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    Custom building foundations in 3DS Max

    Custom building foundations in 3DS Max

    Tutorial level: Intermediate; general knowledge of BAT creation and modding required.

    There are two effective methods to create custom building foundations in 3DS Max.

    The first is creating building foundations the traditional way in the same fashion they work in the game (assigning a foundation model as a foundation in the Pluginmanager (PIM)), the other is using building and foundation as props.

    Both methods have their pros and cons:

    Traditional method

    + automatic matching of building and foundation in game

    + convenient to use in PIM when creating the lot

    - nightlights not possible for foundation (which then can create abrupt breaks if lights in scene illumine both building and foundation)

    - not suited for cases where LODs of building and foundation differ (impossible to match foundation to building in Lot Editor (LE))

    - possibility of a bug occuring requiring manual texture ID fix

    Method using props

    + nightlights on the foundation possible

    + foundation can extend beyond building as both can be matched manually in LE

    - matching process not 100% clean if LODs differ

    - extra step in lot creation needed: since building and foundation work as a prop, an empty object needs to be assigned as the actual building

    - if slope is too steep, slope can move into building because it functions as a prop. More finetuning in slope settings of lot required


    Traditional method

    Create building and foundation as separate geometry.

    Make sure foundation geometry does not exceed ground level (0 on Z axis).


    Render seperately. When creating the LODs, make sure they sit on top of each other and have the same width and length (height can differ).

    If they don't building and foundation will not line up later in the game.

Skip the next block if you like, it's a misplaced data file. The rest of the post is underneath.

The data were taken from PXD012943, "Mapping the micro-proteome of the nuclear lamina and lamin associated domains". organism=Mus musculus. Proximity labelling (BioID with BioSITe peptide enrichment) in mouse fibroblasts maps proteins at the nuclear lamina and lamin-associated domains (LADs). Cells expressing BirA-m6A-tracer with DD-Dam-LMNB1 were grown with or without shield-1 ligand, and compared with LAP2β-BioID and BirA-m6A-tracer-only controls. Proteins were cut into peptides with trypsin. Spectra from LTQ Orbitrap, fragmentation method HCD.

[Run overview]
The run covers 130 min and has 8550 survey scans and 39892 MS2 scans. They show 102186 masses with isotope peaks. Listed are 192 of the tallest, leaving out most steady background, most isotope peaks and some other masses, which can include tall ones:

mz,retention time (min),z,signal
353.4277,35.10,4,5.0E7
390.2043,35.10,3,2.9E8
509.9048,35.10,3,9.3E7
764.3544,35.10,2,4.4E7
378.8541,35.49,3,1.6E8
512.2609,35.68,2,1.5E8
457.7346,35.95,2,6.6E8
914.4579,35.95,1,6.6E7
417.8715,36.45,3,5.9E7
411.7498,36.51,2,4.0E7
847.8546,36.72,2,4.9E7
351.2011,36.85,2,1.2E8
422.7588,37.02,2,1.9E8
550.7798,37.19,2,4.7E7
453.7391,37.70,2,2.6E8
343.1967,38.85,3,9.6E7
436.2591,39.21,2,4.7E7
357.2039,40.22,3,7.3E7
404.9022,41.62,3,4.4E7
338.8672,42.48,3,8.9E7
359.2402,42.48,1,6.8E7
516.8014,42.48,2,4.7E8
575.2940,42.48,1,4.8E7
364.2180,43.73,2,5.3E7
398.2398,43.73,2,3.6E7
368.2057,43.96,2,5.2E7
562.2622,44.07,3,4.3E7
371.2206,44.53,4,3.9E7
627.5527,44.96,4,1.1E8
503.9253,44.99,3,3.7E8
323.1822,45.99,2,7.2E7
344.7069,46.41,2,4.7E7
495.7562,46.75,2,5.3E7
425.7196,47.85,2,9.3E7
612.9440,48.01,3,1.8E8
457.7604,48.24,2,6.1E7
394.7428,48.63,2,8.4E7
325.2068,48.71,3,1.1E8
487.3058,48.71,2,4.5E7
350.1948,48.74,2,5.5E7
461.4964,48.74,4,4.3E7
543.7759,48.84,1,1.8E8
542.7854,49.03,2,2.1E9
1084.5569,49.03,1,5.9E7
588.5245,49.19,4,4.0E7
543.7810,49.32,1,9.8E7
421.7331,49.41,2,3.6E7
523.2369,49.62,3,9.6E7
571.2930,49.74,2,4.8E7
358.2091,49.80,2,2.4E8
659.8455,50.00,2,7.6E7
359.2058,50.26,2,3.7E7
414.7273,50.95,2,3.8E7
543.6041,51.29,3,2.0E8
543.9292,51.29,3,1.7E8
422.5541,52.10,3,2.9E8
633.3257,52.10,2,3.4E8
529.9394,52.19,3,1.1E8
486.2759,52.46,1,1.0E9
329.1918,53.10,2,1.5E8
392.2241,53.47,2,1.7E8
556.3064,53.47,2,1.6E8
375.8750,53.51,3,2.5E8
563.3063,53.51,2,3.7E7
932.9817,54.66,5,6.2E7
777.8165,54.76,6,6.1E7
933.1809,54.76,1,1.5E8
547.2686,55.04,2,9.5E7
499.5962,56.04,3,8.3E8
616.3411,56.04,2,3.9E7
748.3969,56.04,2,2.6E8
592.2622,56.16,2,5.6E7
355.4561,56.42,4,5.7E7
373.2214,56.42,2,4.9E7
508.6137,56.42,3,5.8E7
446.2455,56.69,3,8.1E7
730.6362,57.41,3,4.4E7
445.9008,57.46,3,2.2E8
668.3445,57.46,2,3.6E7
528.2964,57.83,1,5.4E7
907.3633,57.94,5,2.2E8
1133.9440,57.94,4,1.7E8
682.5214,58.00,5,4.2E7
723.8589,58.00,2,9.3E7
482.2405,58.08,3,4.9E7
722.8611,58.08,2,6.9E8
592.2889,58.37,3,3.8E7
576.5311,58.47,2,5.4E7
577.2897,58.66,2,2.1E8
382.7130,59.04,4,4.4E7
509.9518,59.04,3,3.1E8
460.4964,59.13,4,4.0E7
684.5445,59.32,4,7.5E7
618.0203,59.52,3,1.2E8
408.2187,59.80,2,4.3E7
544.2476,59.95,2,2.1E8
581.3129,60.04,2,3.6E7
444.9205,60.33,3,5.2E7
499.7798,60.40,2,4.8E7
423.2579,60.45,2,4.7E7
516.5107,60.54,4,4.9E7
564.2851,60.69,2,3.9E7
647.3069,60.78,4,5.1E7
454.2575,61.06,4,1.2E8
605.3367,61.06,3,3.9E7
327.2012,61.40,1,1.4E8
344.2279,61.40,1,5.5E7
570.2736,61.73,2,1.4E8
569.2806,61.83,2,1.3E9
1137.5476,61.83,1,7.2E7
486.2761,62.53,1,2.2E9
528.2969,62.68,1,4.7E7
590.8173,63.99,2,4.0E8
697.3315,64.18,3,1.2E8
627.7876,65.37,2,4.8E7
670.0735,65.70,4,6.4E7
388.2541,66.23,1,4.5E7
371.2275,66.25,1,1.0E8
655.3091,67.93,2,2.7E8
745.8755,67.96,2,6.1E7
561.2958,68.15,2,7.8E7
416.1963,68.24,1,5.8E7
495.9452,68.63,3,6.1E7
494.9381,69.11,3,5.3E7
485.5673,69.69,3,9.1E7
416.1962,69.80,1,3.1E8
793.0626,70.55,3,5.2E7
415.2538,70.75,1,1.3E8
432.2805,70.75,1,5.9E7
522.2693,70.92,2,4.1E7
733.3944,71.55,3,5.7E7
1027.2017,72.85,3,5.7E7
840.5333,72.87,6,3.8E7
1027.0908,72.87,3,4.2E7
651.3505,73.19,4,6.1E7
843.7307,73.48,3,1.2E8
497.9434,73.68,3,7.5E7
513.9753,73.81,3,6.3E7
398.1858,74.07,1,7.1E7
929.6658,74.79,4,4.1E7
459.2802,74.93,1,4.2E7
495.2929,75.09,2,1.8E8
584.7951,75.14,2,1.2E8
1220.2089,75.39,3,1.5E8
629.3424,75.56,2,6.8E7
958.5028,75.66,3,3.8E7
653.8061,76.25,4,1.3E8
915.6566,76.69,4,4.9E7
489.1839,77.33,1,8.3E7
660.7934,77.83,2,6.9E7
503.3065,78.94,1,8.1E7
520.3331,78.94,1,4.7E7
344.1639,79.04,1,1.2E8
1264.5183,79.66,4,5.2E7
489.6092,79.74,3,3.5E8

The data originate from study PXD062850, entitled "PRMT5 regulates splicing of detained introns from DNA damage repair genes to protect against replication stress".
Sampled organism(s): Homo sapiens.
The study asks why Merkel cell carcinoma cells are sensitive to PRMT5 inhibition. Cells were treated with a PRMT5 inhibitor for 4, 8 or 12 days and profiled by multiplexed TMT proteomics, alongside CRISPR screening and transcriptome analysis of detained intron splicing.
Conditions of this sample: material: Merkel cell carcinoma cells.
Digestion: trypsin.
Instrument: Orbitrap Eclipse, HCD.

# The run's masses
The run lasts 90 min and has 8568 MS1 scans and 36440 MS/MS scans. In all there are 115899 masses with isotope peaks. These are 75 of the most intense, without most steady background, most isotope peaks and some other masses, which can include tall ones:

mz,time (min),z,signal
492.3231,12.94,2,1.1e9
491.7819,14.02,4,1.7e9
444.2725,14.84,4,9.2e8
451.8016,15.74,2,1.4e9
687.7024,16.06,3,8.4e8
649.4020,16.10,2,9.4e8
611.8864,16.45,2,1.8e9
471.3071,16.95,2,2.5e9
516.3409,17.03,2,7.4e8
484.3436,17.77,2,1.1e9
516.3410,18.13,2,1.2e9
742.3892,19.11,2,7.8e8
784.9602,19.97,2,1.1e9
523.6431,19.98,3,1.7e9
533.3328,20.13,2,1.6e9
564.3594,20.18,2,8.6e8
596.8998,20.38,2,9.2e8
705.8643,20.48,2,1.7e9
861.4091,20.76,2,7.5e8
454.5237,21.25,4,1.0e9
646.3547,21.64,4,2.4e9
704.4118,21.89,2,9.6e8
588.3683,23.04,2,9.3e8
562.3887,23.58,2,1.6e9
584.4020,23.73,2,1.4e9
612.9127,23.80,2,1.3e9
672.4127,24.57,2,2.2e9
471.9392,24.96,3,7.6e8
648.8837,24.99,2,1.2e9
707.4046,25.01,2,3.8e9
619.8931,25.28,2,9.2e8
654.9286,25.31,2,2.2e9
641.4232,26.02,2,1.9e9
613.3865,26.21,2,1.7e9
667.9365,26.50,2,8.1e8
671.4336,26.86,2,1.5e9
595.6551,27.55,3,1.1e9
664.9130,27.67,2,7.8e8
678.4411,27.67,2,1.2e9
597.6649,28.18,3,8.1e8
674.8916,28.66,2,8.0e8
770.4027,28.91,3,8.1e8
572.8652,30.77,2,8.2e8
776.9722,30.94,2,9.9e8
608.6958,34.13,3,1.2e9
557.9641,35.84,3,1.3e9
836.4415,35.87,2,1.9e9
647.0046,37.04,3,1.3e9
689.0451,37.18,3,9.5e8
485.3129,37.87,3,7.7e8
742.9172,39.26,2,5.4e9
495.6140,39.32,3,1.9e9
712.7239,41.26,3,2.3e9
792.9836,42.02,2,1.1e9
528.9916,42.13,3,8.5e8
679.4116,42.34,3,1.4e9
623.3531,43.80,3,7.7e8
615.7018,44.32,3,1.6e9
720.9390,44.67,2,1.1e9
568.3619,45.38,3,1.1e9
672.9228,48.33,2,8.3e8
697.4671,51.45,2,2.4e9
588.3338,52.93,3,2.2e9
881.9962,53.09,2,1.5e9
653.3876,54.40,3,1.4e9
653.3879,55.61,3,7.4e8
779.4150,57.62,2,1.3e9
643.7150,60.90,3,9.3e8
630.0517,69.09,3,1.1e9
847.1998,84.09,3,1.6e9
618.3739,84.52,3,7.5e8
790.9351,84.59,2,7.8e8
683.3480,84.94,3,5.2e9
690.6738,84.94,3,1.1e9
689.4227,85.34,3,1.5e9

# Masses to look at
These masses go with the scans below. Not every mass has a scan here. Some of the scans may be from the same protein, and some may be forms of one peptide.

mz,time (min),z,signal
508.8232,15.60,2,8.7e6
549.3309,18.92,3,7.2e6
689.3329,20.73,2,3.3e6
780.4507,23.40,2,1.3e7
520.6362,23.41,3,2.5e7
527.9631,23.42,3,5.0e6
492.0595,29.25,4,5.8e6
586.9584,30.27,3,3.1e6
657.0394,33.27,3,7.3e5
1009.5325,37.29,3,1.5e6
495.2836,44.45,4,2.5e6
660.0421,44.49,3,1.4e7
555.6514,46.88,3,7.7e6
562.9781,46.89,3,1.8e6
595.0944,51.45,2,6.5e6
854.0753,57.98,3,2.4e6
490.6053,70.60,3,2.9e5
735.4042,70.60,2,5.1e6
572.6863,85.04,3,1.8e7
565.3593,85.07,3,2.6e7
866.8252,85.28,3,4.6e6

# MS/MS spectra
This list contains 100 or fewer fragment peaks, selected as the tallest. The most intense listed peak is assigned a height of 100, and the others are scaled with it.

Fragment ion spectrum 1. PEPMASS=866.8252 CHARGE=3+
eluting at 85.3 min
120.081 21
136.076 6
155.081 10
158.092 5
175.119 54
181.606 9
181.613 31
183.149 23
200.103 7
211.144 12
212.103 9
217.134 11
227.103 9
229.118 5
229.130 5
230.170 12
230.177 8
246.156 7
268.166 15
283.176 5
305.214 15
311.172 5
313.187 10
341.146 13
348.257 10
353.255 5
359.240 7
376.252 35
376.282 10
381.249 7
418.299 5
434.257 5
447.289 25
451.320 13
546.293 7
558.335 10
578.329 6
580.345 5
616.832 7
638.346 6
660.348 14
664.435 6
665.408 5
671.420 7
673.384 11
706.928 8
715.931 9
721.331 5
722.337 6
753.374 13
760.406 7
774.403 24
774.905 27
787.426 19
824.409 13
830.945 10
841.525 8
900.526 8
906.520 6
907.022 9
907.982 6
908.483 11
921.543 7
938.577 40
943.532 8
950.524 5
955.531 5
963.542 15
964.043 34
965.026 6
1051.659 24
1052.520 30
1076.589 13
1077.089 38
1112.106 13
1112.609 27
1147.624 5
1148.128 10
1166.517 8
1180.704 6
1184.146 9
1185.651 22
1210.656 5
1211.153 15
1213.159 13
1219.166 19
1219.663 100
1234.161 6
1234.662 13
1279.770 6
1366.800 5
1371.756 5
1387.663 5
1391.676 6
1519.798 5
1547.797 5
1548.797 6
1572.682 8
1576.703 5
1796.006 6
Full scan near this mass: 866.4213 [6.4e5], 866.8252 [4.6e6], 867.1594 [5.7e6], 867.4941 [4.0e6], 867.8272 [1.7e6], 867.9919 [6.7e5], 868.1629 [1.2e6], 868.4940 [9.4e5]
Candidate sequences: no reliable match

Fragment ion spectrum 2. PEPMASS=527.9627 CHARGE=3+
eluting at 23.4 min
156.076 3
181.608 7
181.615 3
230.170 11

Foundation LODs may not exceed ground level (0 at Z axis).


    When rendering the foundation LODs in gmax, make sure to select the option for "Foundation" in the BAT options tab:


    It is not necessary to render the nightview of the foundation, since nightlights don't work with this method anyway.

    Render building as normal.

    After rendering, assign the foundation model as a "Foundation" in the PIM:


    Afterwards assign the building model to a building type of your choice.

    In the properties options under the Advanced tab you can now select the building foundation you created before:


    When creating the lot in the Lot Editor (LE) you can just create your lot normally, the building foundation is already assigned to your building through the PIM.

    There is an option to change the foundation within the LE, however, when I tried that it didn't work properly, so better leave that option alone.

    Lastly, you need to make sure the lot can actually have a slope in the game. As an orientation: for the example model with a foundation of approx. 3m depth a good value for the threshold is 8. This is subject to fine-tuning.

    In the game it should then look like this, left on flat and right on slope with foundation:


    You should be done!

    - - - - - - - - - - - - - - - - - - - - - - - - - - - - - - - - - - - - - - - - - - - - - - - - - - - - - - - - - - - - - - - - - - - - - - - - - - - - - -

    Possible bug:

    If you don't see the foundation but instead just green, blue and red colors then the beforementioned bug hit you.

    In this case the material IDs of the foundation model need to be corrected. They need to say 0x00030xxx, and not 0x00031xxx or anything else.

    You can find the ID's in the Reader in the "Mats" tab of the S3D files of the model.